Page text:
Here's what going to school looks like when your teacher happens to be Mrs. Wix. Sounds fun, right? Well, yes and no. James's narrator is a little judgmental about Mrs. Wix's lack of education, and here he pokes fun at her impatience with difficult school subjects. But, of course, Mrs. Wix does turn out to be a life-changing teacher, so James's poking of fun at her is countered by his appreciative depiction of the way she comes to Maisie's rescue in the end.

    Yes, there were matters one couldn't "go into" with a pupil. (V.4)

    Remember Lisette, Maisie's doll? Well, here she is again, acting as Maisie's pupil rather than her playmate or pretend daughter. Maisie is imitating her governesses and showing that she's already aware of adults' tendency to keep secrets from children. For better or worse, adults like Mrs. Beale, Sir Claude, and even Mrs. Wix will keep fewer and fewer secrets from young Maisie as the novel progresses.

    Her reflexions indeed at this moment thickened apace, and one of them made her sure that her governess had conversations, private, earnest and not infrequent, with her denounced stepfather. She perceived in the light of a second episode that something beyond her knowledge had taken place in the house. (XI.4)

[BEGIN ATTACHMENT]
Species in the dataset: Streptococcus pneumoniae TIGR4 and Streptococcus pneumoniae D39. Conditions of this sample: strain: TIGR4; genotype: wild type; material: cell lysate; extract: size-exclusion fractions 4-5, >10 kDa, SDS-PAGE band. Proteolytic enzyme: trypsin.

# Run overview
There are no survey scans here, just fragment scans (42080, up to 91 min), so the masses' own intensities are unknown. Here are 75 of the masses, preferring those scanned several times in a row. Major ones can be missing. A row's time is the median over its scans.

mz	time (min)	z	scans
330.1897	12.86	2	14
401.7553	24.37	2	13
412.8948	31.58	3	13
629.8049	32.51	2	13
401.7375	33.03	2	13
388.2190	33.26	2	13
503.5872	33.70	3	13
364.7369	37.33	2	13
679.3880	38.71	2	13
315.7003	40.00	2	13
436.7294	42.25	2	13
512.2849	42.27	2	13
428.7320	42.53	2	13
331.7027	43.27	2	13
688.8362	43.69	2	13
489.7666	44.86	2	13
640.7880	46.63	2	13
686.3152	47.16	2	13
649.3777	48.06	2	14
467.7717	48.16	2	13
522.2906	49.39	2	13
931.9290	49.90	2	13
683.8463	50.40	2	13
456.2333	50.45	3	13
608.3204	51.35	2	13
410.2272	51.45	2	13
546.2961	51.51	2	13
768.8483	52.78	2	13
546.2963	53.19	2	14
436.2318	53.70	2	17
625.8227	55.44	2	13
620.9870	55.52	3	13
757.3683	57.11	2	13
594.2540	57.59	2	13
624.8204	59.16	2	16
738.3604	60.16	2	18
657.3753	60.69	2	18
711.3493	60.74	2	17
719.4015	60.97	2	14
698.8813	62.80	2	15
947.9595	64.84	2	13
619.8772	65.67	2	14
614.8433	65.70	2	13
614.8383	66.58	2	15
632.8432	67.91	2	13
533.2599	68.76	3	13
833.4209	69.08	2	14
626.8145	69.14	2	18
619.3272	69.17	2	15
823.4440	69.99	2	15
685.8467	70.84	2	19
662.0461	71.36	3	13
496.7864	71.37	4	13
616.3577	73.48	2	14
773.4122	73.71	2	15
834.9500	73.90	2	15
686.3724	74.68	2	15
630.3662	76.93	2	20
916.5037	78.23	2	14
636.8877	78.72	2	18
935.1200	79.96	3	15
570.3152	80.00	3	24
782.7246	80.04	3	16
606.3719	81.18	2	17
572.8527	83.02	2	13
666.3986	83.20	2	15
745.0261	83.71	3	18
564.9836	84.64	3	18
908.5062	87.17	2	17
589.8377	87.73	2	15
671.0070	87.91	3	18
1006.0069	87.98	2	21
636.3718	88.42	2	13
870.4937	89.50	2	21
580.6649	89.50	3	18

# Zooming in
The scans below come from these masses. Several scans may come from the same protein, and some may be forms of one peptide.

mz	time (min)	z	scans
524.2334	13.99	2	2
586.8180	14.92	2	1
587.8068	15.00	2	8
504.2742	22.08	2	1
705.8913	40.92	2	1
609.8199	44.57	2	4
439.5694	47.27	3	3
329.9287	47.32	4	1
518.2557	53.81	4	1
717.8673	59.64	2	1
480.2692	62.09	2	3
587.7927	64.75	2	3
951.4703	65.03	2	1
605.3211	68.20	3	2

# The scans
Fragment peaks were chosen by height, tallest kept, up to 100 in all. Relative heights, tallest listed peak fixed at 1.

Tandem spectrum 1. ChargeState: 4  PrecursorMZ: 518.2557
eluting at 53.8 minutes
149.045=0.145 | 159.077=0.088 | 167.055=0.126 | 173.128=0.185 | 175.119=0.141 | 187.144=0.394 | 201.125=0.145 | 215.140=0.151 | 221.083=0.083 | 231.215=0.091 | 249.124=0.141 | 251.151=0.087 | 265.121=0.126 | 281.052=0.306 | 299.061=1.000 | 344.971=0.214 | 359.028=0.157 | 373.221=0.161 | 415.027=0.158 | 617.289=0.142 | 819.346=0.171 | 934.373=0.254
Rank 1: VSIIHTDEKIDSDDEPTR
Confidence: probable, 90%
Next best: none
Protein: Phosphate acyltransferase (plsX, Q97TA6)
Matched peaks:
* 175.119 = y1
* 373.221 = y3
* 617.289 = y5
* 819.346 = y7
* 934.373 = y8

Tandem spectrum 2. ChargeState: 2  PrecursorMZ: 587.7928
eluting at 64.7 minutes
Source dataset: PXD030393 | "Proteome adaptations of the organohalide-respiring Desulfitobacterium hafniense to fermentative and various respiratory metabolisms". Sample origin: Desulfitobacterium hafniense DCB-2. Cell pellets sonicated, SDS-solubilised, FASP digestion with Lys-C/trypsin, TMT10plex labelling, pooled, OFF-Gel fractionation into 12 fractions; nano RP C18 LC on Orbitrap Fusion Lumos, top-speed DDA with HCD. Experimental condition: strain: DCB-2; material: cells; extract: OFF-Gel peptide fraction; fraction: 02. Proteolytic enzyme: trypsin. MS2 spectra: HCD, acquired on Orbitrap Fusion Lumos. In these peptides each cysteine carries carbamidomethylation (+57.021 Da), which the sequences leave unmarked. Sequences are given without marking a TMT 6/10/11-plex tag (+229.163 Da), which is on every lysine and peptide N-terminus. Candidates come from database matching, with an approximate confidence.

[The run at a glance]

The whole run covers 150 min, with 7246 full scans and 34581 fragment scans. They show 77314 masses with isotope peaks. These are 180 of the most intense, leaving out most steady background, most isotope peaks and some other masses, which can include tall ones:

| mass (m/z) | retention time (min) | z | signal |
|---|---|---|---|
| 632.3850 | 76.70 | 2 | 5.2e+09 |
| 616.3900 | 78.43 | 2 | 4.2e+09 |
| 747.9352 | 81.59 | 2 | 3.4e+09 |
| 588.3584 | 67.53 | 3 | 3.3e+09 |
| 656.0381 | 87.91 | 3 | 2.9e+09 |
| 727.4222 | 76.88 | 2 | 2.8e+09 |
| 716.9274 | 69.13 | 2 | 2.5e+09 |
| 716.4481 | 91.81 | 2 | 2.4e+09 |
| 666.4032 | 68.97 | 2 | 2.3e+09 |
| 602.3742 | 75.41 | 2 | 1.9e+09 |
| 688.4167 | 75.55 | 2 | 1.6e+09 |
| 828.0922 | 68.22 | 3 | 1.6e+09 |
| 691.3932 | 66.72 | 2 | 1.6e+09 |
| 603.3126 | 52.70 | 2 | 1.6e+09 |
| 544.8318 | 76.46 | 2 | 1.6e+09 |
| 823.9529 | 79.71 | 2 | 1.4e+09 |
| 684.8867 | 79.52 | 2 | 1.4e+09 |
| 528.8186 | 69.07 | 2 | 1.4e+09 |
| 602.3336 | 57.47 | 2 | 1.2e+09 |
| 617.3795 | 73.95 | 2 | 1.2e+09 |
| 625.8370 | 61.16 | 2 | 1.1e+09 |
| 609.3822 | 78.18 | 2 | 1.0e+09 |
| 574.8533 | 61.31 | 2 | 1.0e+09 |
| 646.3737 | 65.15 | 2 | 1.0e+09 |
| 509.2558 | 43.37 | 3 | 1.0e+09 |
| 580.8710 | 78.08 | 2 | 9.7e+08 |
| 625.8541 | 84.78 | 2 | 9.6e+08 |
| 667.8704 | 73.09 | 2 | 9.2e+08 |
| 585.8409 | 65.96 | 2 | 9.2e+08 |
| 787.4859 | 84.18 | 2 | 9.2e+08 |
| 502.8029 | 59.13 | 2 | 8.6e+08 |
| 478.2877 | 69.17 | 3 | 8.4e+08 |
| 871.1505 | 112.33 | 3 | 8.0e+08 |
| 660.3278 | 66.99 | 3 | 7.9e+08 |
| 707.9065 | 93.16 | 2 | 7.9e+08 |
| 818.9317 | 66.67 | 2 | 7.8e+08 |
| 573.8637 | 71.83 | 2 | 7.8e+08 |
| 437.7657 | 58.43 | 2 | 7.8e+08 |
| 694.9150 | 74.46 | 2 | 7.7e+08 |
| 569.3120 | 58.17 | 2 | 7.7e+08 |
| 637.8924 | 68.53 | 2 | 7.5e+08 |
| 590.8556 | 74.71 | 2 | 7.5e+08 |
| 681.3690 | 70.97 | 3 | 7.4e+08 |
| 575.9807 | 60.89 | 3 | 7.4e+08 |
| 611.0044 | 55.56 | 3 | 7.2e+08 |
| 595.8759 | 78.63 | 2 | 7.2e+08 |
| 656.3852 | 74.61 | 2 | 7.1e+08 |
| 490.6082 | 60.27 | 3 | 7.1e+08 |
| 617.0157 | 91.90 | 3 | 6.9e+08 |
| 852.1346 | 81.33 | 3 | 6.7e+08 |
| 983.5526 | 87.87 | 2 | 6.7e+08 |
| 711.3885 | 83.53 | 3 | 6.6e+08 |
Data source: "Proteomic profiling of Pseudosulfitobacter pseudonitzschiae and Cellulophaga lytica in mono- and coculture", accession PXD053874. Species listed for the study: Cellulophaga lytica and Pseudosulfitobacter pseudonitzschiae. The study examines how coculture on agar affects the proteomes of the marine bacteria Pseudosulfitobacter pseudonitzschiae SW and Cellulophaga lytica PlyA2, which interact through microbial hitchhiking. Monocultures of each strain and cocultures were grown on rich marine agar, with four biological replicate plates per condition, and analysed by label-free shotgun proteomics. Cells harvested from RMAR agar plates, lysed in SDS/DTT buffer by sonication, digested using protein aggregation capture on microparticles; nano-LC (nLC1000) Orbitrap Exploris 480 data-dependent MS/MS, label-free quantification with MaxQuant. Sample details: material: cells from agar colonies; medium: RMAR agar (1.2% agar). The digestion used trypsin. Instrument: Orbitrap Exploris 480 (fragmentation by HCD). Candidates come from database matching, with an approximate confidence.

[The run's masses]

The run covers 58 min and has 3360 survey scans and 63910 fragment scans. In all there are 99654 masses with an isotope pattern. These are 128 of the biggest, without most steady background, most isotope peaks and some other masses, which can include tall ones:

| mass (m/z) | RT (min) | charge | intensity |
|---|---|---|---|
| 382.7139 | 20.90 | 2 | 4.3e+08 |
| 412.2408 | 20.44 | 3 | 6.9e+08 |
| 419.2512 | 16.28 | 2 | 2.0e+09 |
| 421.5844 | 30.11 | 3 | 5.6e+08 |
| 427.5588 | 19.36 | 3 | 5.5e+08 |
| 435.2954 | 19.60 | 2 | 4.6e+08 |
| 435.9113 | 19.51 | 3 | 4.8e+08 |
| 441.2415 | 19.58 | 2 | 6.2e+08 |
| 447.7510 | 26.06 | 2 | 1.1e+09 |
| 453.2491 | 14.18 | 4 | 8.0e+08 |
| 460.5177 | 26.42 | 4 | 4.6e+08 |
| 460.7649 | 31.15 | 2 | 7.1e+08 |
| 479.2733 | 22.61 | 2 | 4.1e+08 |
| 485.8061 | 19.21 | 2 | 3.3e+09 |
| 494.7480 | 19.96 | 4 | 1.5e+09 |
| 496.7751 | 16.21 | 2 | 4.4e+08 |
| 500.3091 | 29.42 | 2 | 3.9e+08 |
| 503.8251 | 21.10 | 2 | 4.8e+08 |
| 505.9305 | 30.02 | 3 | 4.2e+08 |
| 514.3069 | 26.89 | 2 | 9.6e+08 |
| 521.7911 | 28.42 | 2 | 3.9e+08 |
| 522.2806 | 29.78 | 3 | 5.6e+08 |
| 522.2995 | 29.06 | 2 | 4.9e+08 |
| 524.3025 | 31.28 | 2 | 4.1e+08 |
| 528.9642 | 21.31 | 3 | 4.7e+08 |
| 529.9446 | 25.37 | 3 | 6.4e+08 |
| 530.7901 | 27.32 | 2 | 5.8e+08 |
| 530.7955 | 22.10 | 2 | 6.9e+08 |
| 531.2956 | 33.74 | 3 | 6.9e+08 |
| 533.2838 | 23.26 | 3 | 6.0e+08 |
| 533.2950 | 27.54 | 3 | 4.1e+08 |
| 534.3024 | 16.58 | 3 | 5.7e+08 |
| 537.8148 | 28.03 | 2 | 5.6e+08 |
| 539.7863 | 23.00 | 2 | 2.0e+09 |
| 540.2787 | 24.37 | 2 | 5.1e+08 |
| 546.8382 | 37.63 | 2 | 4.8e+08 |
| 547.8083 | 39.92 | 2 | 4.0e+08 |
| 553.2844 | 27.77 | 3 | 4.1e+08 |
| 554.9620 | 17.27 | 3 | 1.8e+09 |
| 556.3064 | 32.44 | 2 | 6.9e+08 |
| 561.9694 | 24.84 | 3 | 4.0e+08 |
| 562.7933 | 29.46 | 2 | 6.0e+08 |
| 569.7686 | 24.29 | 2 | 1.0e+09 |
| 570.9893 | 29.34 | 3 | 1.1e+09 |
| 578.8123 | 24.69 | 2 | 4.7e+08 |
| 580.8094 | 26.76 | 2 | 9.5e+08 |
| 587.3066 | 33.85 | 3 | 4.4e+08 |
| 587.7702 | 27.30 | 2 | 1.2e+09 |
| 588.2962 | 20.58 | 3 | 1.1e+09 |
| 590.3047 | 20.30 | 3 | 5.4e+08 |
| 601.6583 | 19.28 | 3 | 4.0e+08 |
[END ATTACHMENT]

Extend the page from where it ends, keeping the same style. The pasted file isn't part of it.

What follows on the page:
The vocab used in this quote—"reflexions," "perceived," "knowledge"—lets us know again that her messed-up family life is serving as her unofficial education. Maisie goes to the School of Familial Hard Knocks.

    "Isn't he sympathetic?" asked Mrs. Wix, who had clearly, on the strength of his charming portrait, made up her mind that Sir Claude promised her a future. "You can see, I hope," she added with much expression, "that he's a perfect gentleman!" Maisie had never before heard the word "sympathetic" applied to anybody's face; she heard it with pleasure and from that moment it agreeably remained with her. (XI.20)

    Check out Maisie learning new vocabulary. Instead of learning via flashcards what "osmosis" and "eloquent" mean, she learns from Mrs. Wix that "sympathetic" can be used to describe a person's physical appearance. Use it in a sentence, Maisie!

    It brought back to the child's recollection how she sometimes couldn't repeat on Friday the sentence that had been glib on Wednesday, and she dealt all feebly and ruefully with the present tough passage. Sir Claude and Mrs. Beale stood there like visitors at an "exam." (XXXI.80)

    How great is this? At the climactic moment of Maisie's decision, James compares her to a student completing school exercises and then taking a test. This is a way of emphasizing the contrast between Maisie's school-of-hard-knocks education and the kind that other schoolchildren receive. Maisie's lessons have been learned the hard way.

  • Innocence

    This was odd justice in the eyes of those who still blinked in the fierce light projected from the tribunal—a light in which neither parent figured in the least as a happy example to youth and innocence. (Preface.2)